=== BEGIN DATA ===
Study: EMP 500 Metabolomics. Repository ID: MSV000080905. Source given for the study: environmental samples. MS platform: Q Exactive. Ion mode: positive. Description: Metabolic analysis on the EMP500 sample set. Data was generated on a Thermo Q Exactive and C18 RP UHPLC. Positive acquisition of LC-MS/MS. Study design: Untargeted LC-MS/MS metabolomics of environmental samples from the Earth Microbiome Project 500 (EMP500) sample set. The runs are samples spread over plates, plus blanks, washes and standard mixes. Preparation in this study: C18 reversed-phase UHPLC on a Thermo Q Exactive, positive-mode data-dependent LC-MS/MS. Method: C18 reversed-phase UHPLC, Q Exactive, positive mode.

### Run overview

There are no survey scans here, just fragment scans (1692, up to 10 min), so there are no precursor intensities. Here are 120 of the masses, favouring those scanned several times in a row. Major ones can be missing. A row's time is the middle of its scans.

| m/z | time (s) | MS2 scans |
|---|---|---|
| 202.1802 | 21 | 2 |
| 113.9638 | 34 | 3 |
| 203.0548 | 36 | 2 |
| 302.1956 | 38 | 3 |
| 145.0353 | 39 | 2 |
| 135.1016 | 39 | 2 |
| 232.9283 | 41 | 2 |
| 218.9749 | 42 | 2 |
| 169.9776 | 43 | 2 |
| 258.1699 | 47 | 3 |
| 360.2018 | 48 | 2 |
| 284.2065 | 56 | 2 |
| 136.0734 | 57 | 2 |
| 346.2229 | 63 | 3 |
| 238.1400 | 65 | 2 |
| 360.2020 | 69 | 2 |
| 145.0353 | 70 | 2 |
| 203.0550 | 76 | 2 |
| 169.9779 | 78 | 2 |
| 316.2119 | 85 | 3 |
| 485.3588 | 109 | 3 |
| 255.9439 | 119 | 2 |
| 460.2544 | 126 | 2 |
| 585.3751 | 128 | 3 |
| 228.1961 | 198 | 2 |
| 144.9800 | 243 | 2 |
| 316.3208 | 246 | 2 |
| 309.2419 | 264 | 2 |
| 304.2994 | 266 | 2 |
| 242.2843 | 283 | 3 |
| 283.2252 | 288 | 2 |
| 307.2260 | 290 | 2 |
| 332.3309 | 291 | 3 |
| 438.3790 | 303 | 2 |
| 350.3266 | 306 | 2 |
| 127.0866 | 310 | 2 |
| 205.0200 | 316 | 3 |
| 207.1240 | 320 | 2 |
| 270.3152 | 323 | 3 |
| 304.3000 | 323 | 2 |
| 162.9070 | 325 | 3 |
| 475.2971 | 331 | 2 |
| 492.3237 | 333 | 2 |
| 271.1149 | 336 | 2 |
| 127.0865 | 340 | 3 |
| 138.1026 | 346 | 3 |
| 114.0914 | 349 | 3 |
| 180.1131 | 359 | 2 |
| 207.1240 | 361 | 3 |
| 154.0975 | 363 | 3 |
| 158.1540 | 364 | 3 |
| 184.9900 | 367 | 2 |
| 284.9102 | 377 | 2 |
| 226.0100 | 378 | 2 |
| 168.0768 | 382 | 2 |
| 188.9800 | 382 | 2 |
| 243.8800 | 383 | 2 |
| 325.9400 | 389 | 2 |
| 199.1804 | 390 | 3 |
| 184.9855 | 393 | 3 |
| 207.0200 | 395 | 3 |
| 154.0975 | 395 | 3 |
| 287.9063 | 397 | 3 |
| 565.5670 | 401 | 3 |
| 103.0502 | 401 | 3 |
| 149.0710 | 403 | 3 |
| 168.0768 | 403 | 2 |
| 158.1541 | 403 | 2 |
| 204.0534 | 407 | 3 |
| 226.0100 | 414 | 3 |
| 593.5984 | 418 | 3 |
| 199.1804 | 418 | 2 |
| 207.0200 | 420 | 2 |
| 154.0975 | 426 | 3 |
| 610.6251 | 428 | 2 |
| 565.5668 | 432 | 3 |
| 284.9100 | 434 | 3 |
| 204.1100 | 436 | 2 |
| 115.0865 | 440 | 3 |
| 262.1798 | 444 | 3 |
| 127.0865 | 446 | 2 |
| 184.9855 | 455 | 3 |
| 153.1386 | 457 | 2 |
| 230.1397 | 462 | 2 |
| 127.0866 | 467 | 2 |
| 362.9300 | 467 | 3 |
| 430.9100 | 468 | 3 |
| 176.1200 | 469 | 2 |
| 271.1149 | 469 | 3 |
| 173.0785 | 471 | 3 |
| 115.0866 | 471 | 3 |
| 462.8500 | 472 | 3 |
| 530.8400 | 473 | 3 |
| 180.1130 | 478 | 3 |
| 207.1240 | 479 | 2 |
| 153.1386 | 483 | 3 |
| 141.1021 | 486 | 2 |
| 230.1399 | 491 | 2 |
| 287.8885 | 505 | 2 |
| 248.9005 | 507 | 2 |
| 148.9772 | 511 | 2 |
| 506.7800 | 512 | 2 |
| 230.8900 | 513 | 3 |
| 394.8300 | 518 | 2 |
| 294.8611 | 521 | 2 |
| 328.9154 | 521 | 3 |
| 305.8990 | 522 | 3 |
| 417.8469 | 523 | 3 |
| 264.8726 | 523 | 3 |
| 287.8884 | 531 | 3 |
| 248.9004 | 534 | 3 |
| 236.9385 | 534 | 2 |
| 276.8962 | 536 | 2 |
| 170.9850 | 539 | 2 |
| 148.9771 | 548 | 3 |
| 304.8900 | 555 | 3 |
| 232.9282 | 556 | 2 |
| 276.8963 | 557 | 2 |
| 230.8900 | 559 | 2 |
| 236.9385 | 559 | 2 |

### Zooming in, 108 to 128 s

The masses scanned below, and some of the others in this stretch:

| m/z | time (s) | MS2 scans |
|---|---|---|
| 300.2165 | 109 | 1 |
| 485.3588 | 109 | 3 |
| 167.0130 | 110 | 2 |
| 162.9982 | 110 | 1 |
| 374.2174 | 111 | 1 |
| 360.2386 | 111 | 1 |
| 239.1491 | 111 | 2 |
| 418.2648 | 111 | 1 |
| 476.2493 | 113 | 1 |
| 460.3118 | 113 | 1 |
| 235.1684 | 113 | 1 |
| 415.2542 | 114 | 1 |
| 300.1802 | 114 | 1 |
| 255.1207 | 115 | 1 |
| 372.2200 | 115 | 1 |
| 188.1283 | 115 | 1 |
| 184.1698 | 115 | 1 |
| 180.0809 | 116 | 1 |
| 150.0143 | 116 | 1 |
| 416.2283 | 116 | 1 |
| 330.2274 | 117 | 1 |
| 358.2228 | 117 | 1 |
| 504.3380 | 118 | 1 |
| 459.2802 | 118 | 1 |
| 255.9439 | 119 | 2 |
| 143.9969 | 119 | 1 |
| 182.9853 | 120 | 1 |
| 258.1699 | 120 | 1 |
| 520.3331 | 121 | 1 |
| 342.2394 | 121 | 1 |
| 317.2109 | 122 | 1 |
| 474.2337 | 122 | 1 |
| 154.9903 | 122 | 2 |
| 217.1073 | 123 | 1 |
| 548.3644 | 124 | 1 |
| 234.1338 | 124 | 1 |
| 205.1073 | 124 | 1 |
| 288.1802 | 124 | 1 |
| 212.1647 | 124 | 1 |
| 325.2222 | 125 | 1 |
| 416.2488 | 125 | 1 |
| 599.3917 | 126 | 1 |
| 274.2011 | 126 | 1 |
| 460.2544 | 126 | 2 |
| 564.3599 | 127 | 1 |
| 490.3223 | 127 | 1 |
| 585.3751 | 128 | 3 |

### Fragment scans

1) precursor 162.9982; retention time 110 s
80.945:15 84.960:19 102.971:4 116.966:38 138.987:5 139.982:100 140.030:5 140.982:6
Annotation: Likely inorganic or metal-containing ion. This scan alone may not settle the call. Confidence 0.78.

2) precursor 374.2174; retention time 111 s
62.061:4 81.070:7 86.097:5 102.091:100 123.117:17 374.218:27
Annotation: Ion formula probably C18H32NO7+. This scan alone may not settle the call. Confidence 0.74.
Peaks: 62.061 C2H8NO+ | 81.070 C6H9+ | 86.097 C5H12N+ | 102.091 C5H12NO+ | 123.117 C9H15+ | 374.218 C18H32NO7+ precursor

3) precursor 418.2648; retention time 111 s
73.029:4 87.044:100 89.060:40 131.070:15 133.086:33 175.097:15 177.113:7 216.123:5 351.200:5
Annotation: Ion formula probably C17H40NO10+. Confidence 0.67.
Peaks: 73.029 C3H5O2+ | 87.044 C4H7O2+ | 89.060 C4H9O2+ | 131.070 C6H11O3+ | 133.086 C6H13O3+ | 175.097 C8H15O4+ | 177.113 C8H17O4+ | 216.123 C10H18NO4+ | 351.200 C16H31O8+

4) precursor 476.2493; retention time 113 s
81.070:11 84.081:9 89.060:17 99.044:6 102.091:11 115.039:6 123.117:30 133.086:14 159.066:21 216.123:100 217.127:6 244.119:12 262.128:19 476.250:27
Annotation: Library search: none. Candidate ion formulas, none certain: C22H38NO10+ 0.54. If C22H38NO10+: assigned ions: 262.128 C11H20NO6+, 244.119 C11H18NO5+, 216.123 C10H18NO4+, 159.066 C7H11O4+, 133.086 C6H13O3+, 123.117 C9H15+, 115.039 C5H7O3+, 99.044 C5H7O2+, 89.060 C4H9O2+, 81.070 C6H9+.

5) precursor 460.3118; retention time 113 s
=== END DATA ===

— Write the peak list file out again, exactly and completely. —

Study: EMP 500 Metabolomics. Repository ID: MSV000080905. Source given for the study: environmental samples. MS platform: Q Exactive. Ion mode: positive. Description: Metabolic analysis on the EMP500 sample set. Data was generated on a Thermo Q Exactive and C18 RP UHPLC. Positive acquisition of LC-MS/MS. Study design: Untargeted LC-MS/MS metabolomics of environmental samples from the Earth Microbiome Project 500 (EMP500) sample set. The runs are samples spread over plates, plus blanks, washes and standard mixes. Preparation in this study: C18 reversed-phase UHPLC on a Thermo Q Exactive, positive-mode data-dependent LC-MS/MS. Method: C18 reversed-phase UHPLC, Q Exactive, positive mode.

### Run overview

There are no survey scans here, just fragment scans (1692, up to 10 min), so there are no precursor intensities. Here are 120 of the masses, favouring those scanned several times in a row. Major ones can be missing. A row's time is the middle of its scans.

| m/z | time (s) | MS2 scans |
|---|---|---|
| 202.1802 | 21 | 2 |
| 113.9638 | 34 | 3 |
| 203.0548 | 36 | 2 |
| 302.1956 | 38 | 3 |
| 145.0353 | 39 | 2 |
| 135.1016 | 39 | 2 |
| 232.9283 | 41 | 2 |
| 218.9749 | 42 | 2 |
| 169.9776 | 43 | 2 |
| 258.1699 | 47 | 3 |
| 360.2018 | 48 | 2 |
| 284.2065 | 56 | 2 |
| 136.0734 | 57 | 2 |
| 346.2229 | 63 | 3 |
| 238.1400 | 65 | 2 |
| 360.2020 | 69 | 2 |
| 145.0353 | 70 | 2 |
| 203.0550 | 76 | 2 |
| 169.9779 | 78 | 2 |
| 316.2119 | 85 | 3 |
| 485.3588 | 109 | 3 |
| 255.9439 | 119 | 2 |
| 460.2544 | 126 | 2 |
| 585.3751 | 128 | 3 |
| 228.1961 | 198 | 2 |
| 144.9800 | 243 | 2 |
| 316.3208 | 246 | 2 |
| 309.2419 | 264 | 2 |
| 304.2994 | 266 | 2 |
| 242.2843 | 283 | 3 |
| 283.2252 | 288 | 2 |
| 307.2260 | 290 | 2 |
| 332.3309 | 291 | 3 |
| 438.3790 | 303 | 2 |
| 350.3266 | 306 | 2 |
| 127.0866 | 310 | 2 |
| 205.0200 | 316 | 3 |
| 207.1240 | 320 | 2 |
| 270.3152 | 323 | 3 |
| 304.3000 | 323 | 2 |
| 162.9070 | 325 | 3 |
| 475.2971 | 331 | 2 |
| 492.3237 | 333 | 2 |
| 271.1149 | 336 | 2 |
| 127.0865 | 340 | 3 |
| 138.1026 | 346 | 3 |
| 114.0914 | 349 | 3 |
| 180.1131 | 359 | 2 |
| 207.1240 | 361 | 3 |
| 154.0975 | 363 | 3 |
| 158.1540 | 364 | 3 |
| 184.9900 | 367 | 2 |
| 284.9102 | 377 | 2 |
| 226.0100 | 378 | 2 |
| 168.0768 | 382 | 2 |
| 188.9800 | 382 | 2 |
| 243.8800 | 383 | 2 |
| 325.9400 | 389 | 2 |
| 199.1804 | 390 | 3 |
| 184.9855 | 393 | 3 |
| 207.0200 | 395 | 3 |
| 154.0975 | 395 | 3 |
| 287.9063 | 397 | 3 |
| 565.5670 | 401 | 3 |
| 103.0502 | 401 | 3 |
| 149.0710 | 403 | 3 |
| 168.0768 | 403 | 2 |
| 158.1541 | 403 | 2 |
| 204.0534 | 407 | 3 |
| 226.0100 | 414 | 3 |
| 593.5984 | 418 | 3 |
| 199.1804 | 418 | 2 |
| 207.0200 | 420 | 2 |
| 154.0975 | 426 | 3 |
| 610.6251 | 428 | 2 |
| 565.5668 | 432 | 3 |
| 284.9100 | 434 | 3 |
| 204.1100 | 436 | 2 |
| 115.0865 | 440 | 3 |
| 262.1798 | 444 | 3 |
| 127.0865 | 446 | 2 |
| 184.9855 | 455 | 3 |
| 153.1386 | 457 | 2 |
| 230.1397 | 462 | 2 |
| 127.0866 | 467 | 2 |
| 362.9300 | 467 | 3 |
| 430.9100 | 468 | 3 |
| 176.1200 | 469 | 2 |
| 271.1149 | 469 | 3 |
| 173.0785 | 471 | 3 |
| 115.0866 | 471 | 3 |
| 462.8500 | 472 | 3 |
| 530.8400 | 473 | 3 |
| 180.1130 | 478 | 3 |
| 207.1240 | 479 | 2 |
| 153.1386 | 483 | 3 |
| 141.1021 | 486 | 2 |
| 230.1399 | 491 | 2 |
| 287.8885 | 505 | 2 |
| 248.9005 | 507 | 2 |
| 148.9772 | 511 | 2 |
| 506.7800 | 512 | 2 |
| 230.8900 | 513 | 3 |
| 394.8300 | 518 | 2 |
| 294.8611 | 521 | 2 |
| 328.9154 | 521 | 3 |
| 305.8990 | 522 | 3 |
| 417.8469 | 523 | 3 |
| 264.8726 | 523 | 3 |
| 287.8884 | 531 | 3 |
| 248.9004 | 534 | 3 |
| 236.9385 | 534 | 2 |
| 276.8962 | 536 | 2 |
| 170.9850 | 539 | 2 |
| 148.9771 | 548 | 3 |
| 304.8900 | 555 | 3 |
| 232.9282 | 556 | 2 |
| 276.8963 | 557 | 2 |
| 230.8900 | 559 | 2 |
| 236.9385 | 559 | 2 |

### Zooming in, 108 to 128 s

The masses scanned below, and some of the others in this stretch:

| m/z | time (s) | MS2 scans |
|---|---|---|
| 300.2165 | 109 | 1 |
| 485.3588 | 109 | 3 |
| 167.0130 | 110 | 2 |
| 162.9982 | 110 | 1 |
| 374.2174 | 111 | 1 |
| 360.2386 | 111 | 1 |
| 239.1491 | 111 | 2 |
| 418.2648 | 111 | 1 |
| 476.2493 | 113 | 1 |
| 460.3118 | 113 | 1 |
| 235.1684 | 113 | 1 |
| 415.2542 | 114 | 1 |
| 300.1802 | 114 | 1 |
| 255.1207 | 115 | 1 |
| 372.2200 | 115 | 1 |
| 188.1283 | 115 | 1 |
| 184.1698 | 115 | 1 |
| 180.0809 | 116 | 1 |
| 150.0143 | 116 | 1 |
| 416.2283 | 116 | 1 |
| 330.2274 | 117 | 1 |
| 358.2228 | 117 | 1 |
| 504.3380 | 118 | 1 |
| 459.2802 | 118 | 1 |
| 255.9439 | 119 | 2 |
| 143.9969 | 119 | 1 |
| 182.9853 | 120 | 1 |
| 258.1699 | 120 | 1 |
| 520.3331 | 121 | 1 |
| 342.2394 | 121 | 1 |
| 317.2109 | 122 | 1 |
| 474.2337 | 122 | 1 |
| 154.9903 | 122 | 2 |
| 217.1073 | 123 | 1 |
| 548.3644 | 124 | 1 |
| 234.1338 | 124 | 1 |
| 205.1073 | 124 | 1 |
| 288.1802 | 124 | 1 |
| 212.1647 | 124 | 1 |
| 325.2222 | 125 | 1 |
| 416.2488 | 125 | 1 |
| 599.3917 | 126 | 1 |
| 274.2011 | 126 | 1 |
| 460.2544 | 126 | 2 |
| 564.3599 | 127 | 1 |
| 490.3223 | 127 | 1 |
| 585.3751 | 128 | 3 |

### Fragment scans

1) precursor 162.9982; retention time 110 s
80.945:15 84.960:19 102.971:4 116.966:38 138.987:5 139.982:100 140.030:5 140.982:6
Annotation: Likely inorganic or metal-containing ion. This scan alone may not settle the call. Confidence 0.78.

2) precursor 374.2174; retention time 111 s
62.061:4 81.070:7 86.097:5 102.091:100 123.117:17 374.218:27
Annotation: Ion formula probably C18H32NO7+. This scan alone may not settle the call. Confidence 0.74.
Peaks: 62.061 C2H8NO+ | 81.070 C6H9+ | 86.097 C5H12N+ | 102.091 C5H12NO+ | 123.117 C9H15+ | 374.218 C18H32NO7+ precursor

3) precursor 418.2648; retention time 111 s
73.029:4 87.044:100 89.060:40 131.070:15 133.086:33 175.097:15 177.113:7 216.123:5 351.200:5
Annotation: Ion formula probably C17H40NO10+. Confidence 0.67.
Peaks: 73.029 C3H5O2+ | 87.044 C4H7O2+ | 89.060 C4H9O2+ | 131.070 C6H11O3+ | 133.086 C6H13O3+ | 175.097 C8H15O4+ | 177.113 C8H17O4+ | 216.123 C10H18NO4+ | 351.200 C16H31O8+

4) precursor 476.2493; retention time 113 s
81.070:11 84.081:9 89.060:17 99.044:6 102.091:11 115.039:6 123.117:30 133.086:14 159.066:21 216.123:100 217.127:6 244.119:12 262.128:19 476.250:27
Annotation: Library search: none. Candidate ion formulas, none certain: C22H38NO10+ 0.54. If C22H38NO10+: assigned ions: 262.128 C11H20NO6+, 244.119 C11H18NO5+, 216.123 C10H18NO4+, 159.066 C7H11O4+, 133.086 C6H13O3+, 123.117 C9H15+, 115.039 C5H7O3+, 99.044 C5H7O2+, 89.060 C4H9O2+, 81.070 C6H9+.

5) precursor 460.3118; retention time 113 s